Nairobi needs more devolution, not less


Writing in the Sunday Nation, Murithi Mutiga proclaimed the answers to the challenges Nairobi faces as East Africa’s global city will be found by returning our metropolis to central government control.

For the voters of our capital who in 2013 had for the first time ever the chance to decide who runs the place they call home, this is a curious argument. What Nairobian’s deserve, so says Mutiga, is to have no say over their own affairs.

Instead they should let unaccountable and faceless bureaucrats run the show. I can only wonder what our grandparents who fought for independence and the right to vote for their own government over the colonists would make of such a statement.

All the evidence from the rest of the world suggests international cities thrive when they have more devolution, not less. When 60 percent of Kenya’s national income and half of its labour force is to be found in Nairobi – making our city alone larger in terms of economic power than many African countries – it’s clear city government needs democratic legitimacy.

The serious challenges Nairobi faces are therefore too important to be addressed by those who are unaccountable. Indeed, those we face are ones that have come to pass when the unelected were in charge.

Just take our population growth. Nairobi has mushroomed from just 300,000 people in 1963 to nearly five million today, and is projected to have as many as eight million residents by end of decade. This number will continue to rise, and it is projected that by 2050, the number will be at a staggering 14 million, and by 2100 at 27 million.

Sadly, over those three decades central government never invested in the infrastructure and services necessary to cope with this growing demand. Nairobi’s colonial era water and sewage system was designed for just a few hundred thousand residents – not millions; our road network was built to accommodate just 50,000 vehicles not today’s 350,000, which rises monthly at a rate of 8,000.

I was elected Governor with a mandate to bring business-like leadership our city’s challenges. Solving these after Nairobi’s years of neglect while those do did not need to face re-election were in charge was never going to be achieved overnight. Nairobi needs long-term planning and investment – not just today, but for many years to come.

Look at the issue of rising insecurity. Tackling crime requires both more police on our streets and a massive reduction in poverty in our city. However, unlike New York or London where strong City Mayors have control of the local police and have managed to slash urban crime rates, here security and policing remains the responsibility of the national government. Police chiefs are appointed by Ministers not Governors.

The recent sacking of the Interior Cabinet Secretary showed they have failed across the country, just as they are currently doing in Nairobi. The United Nations recommends there should be one police officer for every 450 citizens, yet in Nairobi – under the control of central government – we have one officer for every 1150 citizens.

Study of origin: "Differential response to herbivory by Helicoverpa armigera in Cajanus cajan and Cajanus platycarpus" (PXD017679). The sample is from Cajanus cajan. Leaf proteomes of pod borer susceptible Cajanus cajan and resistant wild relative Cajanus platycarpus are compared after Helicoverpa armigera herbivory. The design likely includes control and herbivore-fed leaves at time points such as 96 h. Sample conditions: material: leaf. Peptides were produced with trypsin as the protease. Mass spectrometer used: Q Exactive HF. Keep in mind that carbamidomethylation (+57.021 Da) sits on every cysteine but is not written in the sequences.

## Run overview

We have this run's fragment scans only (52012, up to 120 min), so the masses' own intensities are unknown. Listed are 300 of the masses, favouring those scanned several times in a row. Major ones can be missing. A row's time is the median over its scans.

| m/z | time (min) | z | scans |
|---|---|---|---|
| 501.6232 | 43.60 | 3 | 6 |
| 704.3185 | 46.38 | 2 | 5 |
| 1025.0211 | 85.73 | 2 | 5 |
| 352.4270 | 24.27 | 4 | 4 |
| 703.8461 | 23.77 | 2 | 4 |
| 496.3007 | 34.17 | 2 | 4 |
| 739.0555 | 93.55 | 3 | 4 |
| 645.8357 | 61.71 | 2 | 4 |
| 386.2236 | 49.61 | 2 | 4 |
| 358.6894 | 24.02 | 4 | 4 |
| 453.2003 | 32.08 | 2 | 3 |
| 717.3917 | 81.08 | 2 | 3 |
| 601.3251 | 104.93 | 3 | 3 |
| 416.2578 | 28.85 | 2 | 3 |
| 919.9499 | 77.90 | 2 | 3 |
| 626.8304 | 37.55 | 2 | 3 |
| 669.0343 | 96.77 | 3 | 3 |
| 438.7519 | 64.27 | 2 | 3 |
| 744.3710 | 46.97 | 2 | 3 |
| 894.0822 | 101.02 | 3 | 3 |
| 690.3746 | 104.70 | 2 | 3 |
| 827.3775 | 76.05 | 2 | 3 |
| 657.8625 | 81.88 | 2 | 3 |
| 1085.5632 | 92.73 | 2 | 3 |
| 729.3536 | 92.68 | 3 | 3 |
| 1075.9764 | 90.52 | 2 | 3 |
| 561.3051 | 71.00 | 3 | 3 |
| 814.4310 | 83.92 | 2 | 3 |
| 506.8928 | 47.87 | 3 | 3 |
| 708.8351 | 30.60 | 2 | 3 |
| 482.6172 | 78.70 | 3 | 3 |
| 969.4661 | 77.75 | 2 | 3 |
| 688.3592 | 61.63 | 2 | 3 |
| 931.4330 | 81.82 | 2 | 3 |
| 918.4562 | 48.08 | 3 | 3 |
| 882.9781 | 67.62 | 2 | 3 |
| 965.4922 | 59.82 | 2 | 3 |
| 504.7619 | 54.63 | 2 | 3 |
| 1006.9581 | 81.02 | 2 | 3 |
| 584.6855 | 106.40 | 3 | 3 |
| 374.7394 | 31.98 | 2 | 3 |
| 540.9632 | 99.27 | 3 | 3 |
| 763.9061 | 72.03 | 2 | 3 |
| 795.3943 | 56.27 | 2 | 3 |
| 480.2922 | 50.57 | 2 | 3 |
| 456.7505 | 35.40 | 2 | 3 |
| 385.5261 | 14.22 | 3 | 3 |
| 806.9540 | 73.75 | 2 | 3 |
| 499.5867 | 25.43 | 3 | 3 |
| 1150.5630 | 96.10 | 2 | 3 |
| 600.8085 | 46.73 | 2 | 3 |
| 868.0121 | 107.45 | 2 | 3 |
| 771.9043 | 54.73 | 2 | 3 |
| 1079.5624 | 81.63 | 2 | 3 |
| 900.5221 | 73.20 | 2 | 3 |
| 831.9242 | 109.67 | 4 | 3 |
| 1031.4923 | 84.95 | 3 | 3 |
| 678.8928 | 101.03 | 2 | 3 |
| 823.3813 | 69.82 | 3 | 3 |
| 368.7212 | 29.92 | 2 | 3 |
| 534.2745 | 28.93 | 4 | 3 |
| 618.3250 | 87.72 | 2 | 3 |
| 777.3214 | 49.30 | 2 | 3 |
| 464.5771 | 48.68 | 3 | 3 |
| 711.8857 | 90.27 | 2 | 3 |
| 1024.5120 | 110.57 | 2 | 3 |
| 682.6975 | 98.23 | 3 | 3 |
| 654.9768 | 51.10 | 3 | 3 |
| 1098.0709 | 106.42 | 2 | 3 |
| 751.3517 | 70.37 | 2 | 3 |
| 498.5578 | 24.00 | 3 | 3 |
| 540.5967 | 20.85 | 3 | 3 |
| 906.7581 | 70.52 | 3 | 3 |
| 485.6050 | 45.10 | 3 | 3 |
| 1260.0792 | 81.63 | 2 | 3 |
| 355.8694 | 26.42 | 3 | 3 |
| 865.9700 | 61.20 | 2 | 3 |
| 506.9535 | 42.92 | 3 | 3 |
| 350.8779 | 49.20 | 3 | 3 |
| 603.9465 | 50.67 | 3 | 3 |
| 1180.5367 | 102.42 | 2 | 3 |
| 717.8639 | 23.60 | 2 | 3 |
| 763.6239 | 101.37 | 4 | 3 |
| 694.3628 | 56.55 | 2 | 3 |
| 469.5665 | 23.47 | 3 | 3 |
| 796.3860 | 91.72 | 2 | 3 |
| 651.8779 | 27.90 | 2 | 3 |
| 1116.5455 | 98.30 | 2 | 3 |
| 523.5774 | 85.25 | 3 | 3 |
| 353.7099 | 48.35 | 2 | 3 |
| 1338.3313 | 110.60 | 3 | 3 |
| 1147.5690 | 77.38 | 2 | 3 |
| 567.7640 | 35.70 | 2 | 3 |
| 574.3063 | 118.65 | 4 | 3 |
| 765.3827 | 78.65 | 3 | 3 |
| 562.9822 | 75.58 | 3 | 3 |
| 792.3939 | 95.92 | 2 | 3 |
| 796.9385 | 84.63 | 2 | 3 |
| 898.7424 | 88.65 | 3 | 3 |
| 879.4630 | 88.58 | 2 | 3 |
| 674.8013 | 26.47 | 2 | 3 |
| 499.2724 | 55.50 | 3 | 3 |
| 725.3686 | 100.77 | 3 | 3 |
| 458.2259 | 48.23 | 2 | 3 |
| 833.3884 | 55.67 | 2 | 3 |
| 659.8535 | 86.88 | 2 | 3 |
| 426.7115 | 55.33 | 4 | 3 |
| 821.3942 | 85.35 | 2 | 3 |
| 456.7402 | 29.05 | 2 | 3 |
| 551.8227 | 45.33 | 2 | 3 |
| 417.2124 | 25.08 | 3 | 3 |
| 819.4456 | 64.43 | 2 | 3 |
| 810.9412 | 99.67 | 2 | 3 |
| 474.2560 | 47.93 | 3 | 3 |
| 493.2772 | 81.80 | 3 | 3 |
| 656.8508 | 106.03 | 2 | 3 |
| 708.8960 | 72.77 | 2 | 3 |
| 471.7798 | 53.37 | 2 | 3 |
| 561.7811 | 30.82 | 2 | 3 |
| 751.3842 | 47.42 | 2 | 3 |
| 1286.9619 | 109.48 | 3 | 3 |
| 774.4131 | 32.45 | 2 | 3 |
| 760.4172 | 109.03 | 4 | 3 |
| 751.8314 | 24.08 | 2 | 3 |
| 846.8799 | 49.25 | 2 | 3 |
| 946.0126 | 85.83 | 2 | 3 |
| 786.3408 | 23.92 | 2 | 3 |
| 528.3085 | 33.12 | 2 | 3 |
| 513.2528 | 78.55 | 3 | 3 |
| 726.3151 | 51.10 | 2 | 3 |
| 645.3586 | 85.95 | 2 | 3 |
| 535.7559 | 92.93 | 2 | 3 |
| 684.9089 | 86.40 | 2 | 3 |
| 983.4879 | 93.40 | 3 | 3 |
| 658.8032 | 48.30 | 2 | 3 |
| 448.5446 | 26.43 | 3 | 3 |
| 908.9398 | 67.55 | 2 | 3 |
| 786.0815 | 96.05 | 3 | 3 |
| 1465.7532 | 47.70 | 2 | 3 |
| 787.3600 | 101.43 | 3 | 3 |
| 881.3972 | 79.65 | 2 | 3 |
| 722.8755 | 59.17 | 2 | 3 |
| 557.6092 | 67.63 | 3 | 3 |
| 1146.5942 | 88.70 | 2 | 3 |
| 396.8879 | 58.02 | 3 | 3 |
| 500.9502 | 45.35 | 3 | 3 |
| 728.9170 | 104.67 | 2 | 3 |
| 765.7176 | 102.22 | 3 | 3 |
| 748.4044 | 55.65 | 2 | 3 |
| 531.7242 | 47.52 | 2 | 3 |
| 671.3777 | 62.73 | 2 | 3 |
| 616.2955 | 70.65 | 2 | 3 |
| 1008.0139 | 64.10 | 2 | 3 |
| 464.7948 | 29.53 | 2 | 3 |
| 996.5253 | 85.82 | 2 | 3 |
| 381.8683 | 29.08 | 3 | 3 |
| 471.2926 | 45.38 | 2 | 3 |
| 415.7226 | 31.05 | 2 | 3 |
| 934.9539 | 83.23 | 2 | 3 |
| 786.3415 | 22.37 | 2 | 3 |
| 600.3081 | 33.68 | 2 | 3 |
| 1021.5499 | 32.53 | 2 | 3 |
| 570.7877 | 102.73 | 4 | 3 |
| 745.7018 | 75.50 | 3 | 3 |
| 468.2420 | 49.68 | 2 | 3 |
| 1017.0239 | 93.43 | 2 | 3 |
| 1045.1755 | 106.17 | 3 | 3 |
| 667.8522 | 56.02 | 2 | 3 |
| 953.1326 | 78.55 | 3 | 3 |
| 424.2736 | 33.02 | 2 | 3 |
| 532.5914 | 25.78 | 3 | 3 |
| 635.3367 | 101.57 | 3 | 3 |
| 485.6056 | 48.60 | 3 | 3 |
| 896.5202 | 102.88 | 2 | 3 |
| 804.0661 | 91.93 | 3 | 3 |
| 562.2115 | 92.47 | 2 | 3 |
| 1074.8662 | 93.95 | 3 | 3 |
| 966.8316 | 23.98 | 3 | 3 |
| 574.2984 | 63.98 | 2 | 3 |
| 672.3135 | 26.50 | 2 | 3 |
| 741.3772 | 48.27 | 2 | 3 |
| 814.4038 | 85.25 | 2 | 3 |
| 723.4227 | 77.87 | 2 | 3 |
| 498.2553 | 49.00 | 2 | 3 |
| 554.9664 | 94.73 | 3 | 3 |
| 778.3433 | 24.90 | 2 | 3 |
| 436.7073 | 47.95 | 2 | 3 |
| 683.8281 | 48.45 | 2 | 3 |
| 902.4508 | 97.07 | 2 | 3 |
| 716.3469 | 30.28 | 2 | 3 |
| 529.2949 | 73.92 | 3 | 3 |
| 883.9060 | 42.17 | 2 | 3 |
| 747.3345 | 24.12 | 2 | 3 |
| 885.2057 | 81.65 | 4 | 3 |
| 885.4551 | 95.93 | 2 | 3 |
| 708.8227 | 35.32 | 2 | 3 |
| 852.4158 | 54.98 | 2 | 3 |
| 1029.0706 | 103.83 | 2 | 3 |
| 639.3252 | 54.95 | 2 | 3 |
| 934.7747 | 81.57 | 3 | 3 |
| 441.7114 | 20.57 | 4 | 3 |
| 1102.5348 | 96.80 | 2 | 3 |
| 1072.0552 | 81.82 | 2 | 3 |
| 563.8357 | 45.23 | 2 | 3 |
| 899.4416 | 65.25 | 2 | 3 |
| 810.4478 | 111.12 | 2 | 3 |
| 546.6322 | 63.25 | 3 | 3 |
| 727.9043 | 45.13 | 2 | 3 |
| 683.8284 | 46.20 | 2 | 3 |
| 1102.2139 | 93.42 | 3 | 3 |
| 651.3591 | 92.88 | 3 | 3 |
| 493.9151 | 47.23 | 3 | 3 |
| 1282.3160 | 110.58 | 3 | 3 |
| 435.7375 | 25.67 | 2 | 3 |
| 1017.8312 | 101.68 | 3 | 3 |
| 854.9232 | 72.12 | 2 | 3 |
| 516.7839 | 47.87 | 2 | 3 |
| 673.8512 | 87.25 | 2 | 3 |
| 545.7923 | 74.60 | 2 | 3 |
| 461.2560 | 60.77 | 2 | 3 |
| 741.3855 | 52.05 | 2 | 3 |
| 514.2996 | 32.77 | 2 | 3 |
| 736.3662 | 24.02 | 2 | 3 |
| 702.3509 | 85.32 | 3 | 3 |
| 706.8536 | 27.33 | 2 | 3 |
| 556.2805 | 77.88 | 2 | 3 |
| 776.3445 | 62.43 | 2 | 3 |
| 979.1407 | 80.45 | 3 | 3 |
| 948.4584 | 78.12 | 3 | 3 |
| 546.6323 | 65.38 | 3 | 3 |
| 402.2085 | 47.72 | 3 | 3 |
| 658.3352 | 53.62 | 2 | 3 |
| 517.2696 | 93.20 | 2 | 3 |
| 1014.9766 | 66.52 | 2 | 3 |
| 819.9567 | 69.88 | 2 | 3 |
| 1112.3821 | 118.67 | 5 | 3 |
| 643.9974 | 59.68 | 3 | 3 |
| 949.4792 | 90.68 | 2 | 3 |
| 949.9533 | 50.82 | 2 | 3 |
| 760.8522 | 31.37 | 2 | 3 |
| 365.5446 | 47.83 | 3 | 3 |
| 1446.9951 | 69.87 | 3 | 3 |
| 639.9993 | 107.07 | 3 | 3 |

We can beat rising crime through increasing police numbers while at the same time winning the confidence of local communities and tackling youth unemployment – but this can be best achieved through their management by devolved Government, just as is the case in cities such as London and New York.

Crime is a symptom of our city’s challenges, but I would argue not the only cause. To solve them we have to reverse three decades of neglect. As Governor I am impatient for progress: This is my city too. I will accept no excuses for underperformance. But we cannot run before it can walk: first must get basics right.

That means improving Nairobi’s creaking infrastructure, especially our transport, energy, housing and communications networks, in order to attract more investment and create new jobs.

Nairobi has never had a strategic plan, or an Urban Master plan. That’s why last May I launched a new city Master plan – the first for nearly 40 years – after the central bureaucrats thought there was no need for one at all. Now I am devoting as much time as possible to raise the investment to deliver this vision of a new Nairobi, and finding the right, trusted partners to help deliver this change.

We have designed nine transport corridors for the new Mass Transit System for Nairobi, the first one being Outer-ring road, whose construction was launched last month.

Last week I was in Japan, to discuss various projects, one of which is the dualling of Ngong road which will take a Bus Rapid Transit System. My plans to turn the massive Dandora dump into a power plant for the city using gases from waste, and to rebuild city’s aging water and sewage system, which currently pours two-thirds of our waste untreated into the environment, are already far advanced. The Eastland’s urban regeneration is already at an advanced stage. Under my devolved administration Nairobi is on the move, after decades as an afterthought of national governments.

Some may not like my decisions, or my management of our great city, but they have under devolved powers at least the right to cast judgment on my record at the next election. What our city needs now is more funding and more powers to get the job done and make sure that Nairobi can once again be proud to call itself by its nickname, “Green City in the Sun”.

(Dr Kidero is the Governor of Nairobi County)

One Reply to “Nairobi needs more devolution, not less”

  1. I think Kidero’s desire for Nairobians is genuine… will be a tragedy if Nairobians don’t re-elect him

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